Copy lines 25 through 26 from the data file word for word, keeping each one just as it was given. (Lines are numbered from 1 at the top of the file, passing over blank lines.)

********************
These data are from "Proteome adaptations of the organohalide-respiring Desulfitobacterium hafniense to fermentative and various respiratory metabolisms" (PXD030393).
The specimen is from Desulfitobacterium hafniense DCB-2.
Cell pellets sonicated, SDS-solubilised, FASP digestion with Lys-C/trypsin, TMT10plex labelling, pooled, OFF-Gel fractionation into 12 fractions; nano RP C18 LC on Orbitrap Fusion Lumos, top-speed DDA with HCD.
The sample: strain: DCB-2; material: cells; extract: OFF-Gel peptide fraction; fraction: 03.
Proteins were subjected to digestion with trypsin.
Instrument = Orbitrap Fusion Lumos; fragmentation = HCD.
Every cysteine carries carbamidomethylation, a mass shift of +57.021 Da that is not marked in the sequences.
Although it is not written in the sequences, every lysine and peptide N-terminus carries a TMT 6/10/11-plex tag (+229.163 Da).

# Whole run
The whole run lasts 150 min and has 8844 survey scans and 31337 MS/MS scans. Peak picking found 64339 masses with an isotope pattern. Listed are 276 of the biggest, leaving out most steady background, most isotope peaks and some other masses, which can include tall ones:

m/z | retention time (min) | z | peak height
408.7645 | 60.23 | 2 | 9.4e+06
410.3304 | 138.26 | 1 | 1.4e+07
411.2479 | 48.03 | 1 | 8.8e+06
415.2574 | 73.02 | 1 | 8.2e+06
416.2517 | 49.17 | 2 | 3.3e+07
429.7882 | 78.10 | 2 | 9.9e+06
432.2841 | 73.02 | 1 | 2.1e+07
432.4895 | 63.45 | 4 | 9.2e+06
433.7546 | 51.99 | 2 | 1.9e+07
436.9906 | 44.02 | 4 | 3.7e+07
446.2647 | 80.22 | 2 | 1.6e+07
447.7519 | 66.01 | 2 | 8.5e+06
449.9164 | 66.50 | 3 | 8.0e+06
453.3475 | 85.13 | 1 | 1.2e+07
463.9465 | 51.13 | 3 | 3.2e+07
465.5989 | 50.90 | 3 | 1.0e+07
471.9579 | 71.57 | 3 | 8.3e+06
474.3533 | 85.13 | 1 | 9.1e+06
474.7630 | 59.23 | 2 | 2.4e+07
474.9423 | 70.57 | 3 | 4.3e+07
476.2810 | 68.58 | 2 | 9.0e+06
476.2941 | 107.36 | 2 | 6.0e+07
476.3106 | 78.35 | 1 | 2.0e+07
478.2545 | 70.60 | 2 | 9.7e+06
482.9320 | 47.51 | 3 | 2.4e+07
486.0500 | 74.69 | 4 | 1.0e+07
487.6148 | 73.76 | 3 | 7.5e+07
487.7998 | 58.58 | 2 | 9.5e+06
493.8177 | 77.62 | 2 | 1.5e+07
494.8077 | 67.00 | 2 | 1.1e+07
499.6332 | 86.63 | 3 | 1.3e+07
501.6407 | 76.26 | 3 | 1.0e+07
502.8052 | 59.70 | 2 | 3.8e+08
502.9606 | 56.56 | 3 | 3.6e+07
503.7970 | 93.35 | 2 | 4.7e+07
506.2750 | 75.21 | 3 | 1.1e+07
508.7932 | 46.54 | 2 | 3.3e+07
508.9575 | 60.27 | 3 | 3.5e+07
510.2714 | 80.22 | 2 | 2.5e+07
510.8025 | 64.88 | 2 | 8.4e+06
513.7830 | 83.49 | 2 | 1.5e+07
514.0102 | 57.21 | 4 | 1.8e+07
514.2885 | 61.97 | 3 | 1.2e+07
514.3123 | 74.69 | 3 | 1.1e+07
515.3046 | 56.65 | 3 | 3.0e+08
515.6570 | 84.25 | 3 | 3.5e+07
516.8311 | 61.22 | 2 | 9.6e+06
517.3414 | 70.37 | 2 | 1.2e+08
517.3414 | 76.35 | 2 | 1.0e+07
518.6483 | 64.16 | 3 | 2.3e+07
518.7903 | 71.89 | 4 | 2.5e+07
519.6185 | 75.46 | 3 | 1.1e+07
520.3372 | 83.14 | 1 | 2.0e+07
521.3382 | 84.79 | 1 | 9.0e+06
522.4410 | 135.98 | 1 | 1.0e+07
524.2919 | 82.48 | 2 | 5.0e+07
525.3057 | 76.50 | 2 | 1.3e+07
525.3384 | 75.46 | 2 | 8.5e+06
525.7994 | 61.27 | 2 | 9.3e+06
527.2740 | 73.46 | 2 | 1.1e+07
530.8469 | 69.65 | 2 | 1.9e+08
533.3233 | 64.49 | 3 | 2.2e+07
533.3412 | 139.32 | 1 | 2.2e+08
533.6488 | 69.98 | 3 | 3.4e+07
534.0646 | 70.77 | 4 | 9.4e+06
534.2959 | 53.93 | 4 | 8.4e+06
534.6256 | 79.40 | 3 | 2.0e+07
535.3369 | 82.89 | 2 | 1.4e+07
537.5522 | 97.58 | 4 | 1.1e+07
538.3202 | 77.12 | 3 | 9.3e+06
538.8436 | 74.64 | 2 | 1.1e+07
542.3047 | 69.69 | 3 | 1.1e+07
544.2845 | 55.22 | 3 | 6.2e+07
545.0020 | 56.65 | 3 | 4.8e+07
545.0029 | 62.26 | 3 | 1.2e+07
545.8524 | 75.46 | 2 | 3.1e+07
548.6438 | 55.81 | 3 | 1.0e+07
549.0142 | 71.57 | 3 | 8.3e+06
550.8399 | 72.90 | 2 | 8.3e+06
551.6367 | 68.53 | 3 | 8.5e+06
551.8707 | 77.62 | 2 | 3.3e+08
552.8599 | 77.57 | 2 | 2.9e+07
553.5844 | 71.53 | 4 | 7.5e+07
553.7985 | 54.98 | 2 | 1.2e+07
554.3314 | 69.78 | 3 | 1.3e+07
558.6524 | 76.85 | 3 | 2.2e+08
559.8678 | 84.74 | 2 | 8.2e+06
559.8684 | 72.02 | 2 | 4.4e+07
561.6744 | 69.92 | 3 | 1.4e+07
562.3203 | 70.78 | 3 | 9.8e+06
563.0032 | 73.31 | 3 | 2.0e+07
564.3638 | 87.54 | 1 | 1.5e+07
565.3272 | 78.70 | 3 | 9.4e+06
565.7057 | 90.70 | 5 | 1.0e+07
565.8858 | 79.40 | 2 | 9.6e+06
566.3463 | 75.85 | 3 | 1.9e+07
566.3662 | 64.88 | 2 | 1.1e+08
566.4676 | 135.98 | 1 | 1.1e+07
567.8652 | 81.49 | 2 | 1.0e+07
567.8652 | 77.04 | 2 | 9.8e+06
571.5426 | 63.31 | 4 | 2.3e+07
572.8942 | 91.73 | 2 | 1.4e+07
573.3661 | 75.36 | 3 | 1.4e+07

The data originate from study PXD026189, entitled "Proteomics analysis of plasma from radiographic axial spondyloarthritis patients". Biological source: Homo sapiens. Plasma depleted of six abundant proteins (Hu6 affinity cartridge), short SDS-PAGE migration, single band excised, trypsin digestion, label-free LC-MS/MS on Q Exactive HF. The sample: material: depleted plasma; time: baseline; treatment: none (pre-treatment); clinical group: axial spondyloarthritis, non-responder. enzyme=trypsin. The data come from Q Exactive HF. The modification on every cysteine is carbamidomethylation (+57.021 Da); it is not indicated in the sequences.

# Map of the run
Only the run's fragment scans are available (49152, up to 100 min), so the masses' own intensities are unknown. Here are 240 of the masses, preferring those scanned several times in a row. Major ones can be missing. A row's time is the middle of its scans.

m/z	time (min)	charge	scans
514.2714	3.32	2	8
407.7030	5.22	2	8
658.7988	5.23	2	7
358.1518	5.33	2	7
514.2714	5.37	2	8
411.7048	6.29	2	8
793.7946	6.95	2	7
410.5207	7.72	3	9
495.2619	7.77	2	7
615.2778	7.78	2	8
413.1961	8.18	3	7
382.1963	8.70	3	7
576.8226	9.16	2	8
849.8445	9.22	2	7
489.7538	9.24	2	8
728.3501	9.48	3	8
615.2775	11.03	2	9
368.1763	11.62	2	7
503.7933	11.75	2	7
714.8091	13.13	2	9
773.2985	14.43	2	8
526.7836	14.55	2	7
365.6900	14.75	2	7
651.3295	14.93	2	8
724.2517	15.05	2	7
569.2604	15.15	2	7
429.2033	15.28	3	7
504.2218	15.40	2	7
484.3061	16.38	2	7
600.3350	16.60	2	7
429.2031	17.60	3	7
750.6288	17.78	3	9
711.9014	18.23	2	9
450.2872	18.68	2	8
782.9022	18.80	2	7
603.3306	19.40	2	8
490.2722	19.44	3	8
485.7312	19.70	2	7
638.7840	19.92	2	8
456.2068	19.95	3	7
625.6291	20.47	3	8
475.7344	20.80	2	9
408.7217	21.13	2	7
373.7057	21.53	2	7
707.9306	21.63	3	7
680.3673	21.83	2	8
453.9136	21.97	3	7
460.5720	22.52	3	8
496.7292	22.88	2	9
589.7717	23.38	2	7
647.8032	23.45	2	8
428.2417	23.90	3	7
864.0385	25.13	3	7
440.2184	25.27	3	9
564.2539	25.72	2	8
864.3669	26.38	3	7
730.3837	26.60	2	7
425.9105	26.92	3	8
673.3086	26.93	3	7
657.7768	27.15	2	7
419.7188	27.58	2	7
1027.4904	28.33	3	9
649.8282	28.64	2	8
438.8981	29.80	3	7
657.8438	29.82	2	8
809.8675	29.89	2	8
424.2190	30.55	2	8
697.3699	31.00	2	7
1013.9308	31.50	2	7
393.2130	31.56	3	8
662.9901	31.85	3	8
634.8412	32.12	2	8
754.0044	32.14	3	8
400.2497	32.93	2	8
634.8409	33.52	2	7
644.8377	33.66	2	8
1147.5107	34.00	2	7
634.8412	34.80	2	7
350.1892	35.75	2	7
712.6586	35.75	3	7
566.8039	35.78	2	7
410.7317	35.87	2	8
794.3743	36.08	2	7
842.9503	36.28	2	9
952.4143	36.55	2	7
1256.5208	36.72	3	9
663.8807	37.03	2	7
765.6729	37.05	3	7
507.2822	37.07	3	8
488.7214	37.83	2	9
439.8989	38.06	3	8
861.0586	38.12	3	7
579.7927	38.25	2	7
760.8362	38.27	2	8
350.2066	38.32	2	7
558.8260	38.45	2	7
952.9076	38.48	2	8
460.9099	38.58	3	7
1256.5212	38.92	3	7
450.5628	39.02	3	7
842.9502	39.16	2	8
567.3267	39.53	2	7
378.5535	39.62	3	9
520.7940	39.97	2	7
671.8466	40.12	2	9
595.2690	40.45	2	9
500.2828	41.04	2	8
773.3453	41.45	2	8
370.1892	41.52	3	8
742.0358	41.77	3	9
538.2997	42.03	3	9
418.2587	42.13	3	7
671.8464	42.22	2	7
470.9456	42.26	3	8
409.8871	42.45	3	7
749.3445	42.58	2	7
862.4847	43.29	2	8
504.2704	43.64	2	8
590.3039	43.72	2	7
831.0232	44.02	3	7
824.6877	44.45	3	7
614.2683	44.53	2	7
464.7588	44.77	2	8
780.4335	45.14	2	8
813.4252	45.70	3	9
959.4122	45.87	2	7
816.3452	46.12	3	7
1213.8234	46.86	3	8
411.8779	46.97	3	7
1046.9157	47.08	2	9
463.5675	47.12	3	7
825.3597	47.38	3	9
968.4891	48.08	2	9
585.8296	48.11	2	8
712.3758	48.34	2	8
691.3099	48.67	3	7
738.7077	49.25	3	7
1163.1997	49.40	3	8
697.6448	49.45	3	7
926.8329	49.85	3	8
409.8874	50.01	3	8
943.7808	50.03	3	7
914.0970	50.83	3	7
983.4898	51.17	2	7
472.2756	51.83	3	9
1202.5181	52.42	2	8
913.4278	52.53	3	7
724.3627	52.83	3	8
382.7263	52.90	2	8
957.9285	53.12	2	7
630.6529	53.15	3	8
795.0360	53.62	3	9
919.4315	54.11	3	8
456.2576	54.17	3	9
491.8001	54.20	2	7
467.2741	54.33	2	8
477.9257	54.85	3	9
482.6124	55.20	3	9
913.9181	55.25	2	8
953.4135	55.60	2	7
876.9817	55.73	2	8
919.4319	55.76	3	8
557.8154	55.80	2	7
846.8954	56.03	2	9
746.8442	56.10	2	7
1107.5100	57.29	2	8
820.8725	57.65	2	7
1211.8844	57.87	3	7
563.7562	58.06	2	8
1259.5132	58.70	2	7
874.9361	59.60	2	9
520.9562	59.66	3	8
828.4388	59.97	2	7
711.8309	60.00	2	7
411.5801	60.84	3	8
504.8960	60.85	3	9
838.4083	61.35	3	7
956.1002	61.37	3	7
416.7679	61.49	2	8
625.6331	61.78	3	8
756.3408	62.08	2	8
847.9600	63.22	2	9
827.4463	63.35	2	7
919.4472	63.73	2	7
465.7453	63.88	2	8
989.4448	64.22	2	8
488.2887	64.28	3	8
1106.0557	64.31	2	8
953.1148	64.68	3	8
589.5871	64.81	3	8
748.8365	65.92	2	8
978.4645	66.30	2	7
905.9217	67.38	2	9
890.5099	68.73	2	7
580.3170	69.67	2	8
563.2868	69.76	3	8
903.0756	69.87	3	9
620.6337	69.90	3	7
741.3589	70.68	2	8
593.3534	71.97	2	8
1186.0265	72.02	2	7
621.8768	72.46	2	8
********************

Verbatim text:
453.3475 | 85.13 | 1 | 1.2e+07
463.9465 | 51.13 | 3 | 3.2e+07